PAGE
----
Keep your eyes open, though. You still might see a couple kids along the way.
Recreating the Byers home
When it came to the actual design of the maze, that's where the obsessive work of Murdy and his team began. They poured over the show countless times, studied photos, and tried to recreate everything as closely as possible to what was seen on the show. When it came to the Byers' home, that wasn't necessarily easy.
"It's set in the 1980s but really for the Byers that means the '70s because they're not a wealthy family," Murdy admitted. "Most everything they have in this house came from the '70s." That meant sourcing out furniture, recreating wallpaper patterns, and looking for appropriate touches to fill the house with, including rotary phones that the Horror Nights team had to have altered by a special effects company, in order for them to react to what's happening within the maze.
Building Castle Byers--twice
It also meant things outside of the house needed to be built, like Castle Byers--Will's fort that he uses to escape from the real world. To make sure it was accurate to what fans remember, the maze-building team received on-set photography to use as a reference. Murdy said he pulled around 30,000 pictures from the show for reference.
And when it comes to Castle Byers, that department has to do it all twice--once for our world and once for the Upside Down, which has its own fort.
How they created the Demogorgon suit
What's a Stranger Things maze without a Demogorgon scaring visitors? Or in the case of Horror Nights, several Demogorgons. If you're going to be stepping into the maze, don't freak out when the beast is suddenly standing in front of you. "This is a full-blown creature suit that our performers are going to be wearing," Murdy teased.
How does one create a Demogorgon in real life, though? While originally Murdy planned to use the same molds the show did, there was a problem. "Quickly, you realize how much is CGI," he admitted. "So like when they did the Demogorgon on set, they had a guy in a creature costume but his head inside the head petals was all a big green hood. So all of the teeth and the mouth and the movement was CGI."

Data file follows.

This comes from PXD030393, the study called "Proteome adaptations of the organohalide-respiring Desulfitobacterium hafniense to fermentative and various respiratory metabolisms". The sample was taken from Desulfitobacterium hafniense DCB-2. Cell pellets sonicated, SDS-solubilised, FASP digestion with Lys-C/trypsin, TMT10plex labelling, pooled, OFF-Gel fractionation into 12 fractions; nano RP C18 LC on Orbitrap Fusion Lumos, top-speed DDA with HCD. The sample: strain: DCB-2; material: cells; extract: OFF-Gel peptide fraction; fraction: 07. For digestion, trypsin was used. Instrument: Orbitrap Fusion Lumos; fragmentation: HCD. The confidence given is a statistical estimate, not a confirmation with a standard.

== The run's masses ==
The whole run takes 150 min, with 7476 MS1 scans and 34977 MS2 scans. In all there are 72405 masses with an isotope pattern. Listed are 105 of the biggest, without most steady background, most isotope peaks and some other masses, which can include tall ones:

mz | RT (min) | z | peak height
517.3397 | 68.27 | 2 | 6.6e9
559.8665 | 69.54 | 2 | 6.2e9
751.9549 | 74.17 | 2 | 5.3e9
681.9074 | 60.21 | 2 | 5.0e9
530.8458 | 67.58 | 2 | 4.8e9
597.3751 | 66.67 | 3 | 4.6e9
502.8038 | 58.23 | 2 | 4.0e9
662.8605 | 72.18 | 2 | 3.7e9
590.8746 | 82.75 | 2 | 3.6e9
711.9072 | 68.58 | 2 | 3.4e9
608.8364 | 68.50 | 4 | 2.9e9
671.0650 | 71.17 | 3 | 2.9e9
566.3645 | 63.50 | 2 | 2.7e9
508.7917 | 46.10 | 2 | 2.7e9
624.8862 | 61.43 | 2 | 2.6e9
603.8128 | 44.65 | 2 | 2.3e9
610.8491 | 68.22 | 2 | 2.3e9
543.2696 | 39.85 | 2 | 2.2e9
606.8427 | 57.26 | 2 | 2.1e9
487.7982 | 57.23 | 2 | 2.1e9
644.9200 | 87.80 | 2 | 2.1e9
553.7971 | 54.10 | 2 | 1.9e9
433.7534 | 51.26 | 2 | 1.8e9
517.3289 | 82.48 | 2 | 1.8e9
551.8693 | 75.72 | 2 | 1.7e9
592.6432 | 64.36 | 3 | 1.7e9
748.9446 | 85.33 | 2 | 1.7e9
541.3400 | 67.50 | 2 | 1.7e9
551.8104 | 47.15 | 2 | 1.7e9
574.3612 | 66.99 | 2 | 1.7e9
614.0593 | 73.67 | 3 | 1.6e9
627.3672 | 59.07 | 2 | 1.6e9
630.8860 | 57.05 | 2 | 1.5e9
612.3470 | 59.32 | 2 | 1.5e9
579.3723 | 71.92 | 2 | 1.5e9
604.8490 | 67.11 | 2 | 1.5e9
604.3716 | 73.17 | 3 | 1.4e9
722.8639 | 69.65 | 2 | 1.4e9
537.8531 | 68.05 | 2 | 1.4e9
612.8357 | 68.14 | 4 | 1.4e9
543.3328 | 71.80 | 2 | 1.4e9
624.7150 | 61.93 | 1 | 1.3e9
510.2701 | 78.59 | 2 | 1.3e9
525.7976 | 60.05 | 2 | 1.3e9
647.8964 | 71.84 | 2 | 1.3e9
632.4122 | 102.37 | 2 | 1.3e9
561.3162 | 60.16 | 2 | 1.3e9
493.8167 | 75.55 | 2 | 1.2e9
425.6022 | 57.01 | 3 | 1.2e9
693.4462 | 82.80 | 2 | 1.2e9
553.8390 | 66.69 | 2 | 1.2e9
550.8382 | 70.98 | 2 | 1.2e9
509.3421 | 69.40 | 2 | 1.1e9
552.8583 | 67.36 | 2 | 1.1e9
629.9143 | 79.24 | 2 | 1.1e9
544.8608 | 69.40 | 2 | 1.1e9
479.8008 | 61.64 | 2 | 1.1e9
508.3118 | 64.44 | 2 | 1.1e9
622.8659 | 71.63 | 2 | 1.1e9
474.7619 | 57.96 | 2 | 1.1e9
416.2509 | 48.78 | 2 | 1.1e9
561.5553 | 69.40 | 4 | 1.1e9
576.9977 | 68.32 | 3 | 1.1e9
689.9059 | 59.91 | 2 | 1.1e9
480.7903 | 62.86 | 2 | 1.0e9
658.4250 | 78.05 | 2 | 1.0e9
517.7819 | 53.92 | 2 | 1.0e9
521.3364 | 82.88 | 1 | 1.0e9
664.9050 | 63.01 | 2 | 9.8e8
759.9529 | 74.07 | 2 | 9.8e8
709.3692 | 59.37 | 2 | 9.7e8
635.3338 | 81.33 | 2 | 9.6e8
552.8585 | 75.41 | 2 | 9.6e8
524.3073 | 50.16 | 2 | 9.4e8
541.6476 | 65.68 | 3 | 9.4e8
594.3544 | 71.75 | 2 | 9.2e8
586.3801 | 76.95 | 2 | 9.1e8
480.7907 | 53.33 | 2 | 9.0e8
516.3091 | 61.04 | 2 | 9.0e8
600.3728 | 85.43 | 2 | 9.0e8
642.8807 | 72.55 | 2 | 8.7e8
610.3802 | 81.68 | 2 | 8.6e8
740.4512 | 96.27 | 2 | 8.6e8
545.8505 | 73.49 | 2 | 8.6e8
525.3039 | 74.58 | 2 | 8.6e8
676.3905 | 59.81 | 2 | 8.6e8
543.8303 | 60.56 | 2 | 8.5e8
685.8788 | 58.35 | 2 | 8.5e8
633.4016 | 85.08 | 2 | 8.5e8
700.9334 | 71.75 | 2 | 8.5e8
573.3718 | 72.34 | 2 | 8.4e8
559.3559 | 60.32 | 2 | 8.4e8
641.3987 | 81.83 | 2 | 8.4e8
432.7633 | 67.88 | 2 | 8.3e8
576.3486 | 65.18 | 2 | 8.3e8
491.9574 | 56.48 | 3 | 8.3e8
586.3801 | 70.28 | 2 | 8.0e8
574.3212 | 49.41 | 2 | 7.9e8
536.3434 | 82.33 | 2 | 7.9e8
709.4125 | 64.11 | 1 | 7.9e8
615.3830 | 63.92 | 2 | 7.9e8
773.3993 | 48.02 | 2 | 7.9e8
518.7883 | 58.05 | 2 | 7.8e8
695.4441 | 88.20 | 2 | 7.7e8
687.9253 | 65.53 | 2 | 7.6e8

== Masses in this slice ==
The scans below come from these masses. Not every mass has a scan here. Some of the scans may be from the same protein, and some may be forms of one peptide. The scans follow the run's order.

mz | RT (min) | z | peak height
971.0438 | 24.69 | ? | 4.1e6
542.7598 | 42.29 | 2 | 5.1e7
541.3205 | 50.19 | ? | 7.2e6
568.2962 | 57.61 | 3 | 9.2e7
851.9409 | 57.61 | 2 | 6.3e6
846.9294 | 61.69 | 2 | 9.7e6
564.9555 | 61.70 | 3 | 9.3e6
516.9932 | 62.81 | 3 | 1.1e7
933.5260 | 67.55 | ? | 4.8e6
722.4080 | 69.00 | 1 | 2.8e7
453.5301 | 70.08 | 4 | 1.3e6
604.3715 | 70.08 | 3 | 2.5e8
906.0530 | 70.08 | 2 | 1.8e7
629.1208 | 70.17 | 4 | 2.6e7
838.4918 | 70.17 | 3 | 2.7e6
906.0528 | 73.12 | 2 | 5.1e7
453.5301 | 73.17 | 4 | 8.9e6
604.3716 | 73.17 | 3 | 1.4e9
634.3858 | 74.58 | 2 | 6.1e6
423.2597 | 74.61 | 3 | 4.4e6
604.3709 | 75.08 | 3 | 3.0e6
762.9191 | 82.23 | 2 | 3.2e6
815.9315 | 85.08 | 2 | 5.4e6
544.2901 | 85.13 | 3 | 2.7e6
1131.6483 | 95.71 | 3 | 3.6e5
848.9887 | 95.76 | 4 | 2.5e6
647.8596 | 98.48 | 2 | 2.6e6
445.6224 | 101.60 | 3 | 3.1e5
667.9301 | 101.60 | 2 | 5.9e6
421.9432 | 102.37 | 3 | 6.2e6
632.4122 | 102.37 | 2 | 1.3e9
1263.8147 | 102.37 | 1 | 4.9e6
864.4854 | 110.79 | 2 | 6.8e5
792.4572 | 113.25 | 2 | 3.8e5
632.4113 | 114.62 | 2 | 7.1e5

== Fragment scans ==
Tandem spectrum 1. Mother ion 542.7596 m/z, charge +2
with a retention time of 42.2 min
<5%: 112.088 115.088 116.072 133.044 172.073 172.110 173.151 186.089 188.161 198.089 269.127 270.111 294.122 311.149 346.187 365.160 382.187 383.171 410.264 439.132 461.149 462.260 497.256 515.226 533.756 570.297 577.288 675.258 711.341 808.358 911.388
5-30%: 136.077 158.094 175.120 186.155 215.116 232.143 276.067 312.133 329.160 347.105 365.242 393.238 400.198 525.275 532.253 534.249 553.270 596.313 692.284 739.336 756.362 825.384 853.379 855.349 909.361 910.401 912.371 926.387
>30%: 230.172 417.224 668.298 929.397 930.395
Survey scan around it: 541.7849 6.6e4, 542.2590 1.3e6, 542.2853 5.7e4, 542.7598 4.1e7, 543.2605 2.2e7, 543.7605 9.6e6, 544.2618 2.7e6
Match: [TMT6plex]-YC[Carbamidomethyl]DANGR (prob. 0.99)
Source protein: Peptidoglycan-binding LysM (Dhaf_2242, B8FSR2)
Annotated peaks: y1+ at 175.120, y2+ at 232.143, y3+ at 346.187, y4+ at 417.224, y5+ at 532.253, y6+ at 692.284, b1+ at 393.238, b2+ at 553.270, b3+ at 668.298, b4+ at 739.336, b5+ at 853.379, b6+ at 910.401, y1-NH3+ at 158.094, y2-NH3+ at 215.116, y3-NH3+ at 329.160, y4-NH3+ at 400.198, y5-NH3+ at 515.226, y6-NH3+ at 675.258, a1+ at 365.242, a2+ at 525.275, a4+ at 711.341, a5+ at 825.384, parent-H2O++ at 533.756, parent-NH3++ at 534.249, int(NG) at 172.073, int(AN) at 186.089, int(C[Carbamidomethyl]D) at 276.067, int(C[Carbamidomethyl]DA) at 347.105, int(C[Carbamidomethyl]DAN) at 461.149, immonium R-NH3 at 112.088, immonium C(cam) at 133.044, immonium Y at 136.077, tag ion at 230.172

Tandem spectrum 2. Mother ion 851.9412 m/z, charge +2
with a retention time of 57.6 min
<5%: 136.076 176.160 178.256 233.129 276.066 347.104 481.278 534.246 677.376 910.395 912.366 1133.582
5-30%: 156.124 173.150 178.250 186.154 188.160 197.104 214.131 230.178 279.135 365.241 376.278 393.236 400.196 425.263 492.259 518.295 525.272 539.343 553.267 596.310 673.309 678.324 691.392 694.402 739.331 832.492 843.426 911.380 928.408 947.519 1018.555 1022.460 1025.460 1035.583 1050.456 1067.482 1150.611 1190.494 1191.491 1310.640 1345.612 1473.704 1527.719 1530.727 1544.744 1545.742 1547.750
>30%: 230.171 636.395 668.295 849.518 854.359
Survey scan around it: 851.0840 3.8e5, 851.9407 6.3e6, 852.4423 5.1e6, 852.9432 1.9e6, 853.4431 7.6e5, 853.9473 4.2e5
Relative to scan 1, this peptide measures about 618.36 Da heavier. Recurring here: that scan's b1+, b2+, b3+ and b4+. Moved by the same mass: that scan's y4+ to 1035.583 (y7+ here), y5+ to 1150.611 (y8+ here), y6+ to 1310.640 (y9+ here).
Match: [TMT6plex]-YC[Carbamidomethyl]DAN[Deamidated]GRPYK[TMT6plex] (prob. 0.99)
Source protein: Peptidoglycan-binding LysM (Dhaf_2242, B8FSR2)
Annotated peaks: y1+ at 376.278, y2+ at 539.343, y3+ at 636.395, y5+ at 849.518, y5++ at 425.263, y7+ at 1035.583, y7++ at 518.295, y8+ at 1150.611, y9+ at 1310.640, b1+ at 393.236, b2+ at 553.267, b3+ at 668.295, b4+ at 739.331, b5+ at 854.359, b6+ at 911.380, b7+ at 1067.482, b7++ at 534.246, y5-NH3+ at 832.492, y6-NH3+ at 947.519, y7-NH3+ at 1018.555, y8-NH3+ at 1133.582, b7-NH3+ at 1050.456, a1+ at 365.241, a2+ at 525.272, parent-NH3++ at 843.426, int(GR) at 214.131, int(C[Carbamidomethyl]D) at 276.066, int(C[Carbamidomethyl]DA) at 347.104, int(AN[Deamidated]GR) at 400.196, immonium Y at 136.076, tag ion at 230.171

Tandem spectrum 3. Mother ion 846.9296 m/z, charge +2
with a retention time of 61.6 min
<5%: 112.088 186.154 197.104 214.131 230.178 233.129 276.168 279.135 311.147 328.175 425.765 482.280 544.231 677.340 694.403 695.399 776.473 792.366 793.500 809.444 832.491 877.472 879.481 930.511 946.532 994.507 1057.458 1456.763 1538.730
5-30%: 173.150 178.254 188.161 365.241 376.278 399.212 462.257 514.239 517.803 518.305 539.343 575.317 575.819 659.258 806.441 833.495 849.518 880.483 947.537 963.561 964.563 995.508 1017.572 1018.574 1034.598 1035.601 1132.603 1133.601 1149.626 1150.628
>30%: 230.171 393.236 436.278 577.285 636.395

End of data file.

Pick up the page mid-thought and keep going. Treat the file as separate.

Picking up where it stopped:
Instead, the Universal team used an animated "hero" head--one used for certain shots in the series--and sculpted their own version of it for the costume. From the teeth to the head petals, the massive Demogorgon will be haunting the maze, thanks to the event's artists.
Bringing the Upside Down to life
Building the Upside Down created another challenge for the team, due to it being mostly CGI on the series. To recreate that, the Horror Nights team created a forest of trees that look rotten in a pitch-black room. From there, dozens of small fiber optic lights have been hung throughout the area, creating the creepy light orbs seen in the Upside Down. "And then we're projecting on top of all of it," Murdy said.
The process of creating this particular piece of the maze took multiple layers and steps, but should ultimately be one of the most impressive pieces of the maze.
And that includes a very dead Barb
Yes, we have all come to terms with the fact that Barb is dead. Still, you wouldn't expect a Stranger Things Season 1 maze to not shout out the untimely death of Nancy's best friend, right? Murdy and his team simply couldn't help themselves when they created this particular dead body to help decorate the Upside Down. Happy trails, Barb.
An Easter egg hunt
What's a fun haunted maze without Easter eggs to search for? Like most of the brand-based mazes that came before it, Stranger Things is filled with fun nods to the rest of the franchise. The only one we could get Murdy to point out takes place in the classroom scene of the maze, which comes near the end. In it, there's a Rube Goldberg device believed to be built by the boys in Season 1. It's the sort of thing where you won't see it if you're not looking too carefully, but noticing it helps to make the experience all the more exciting.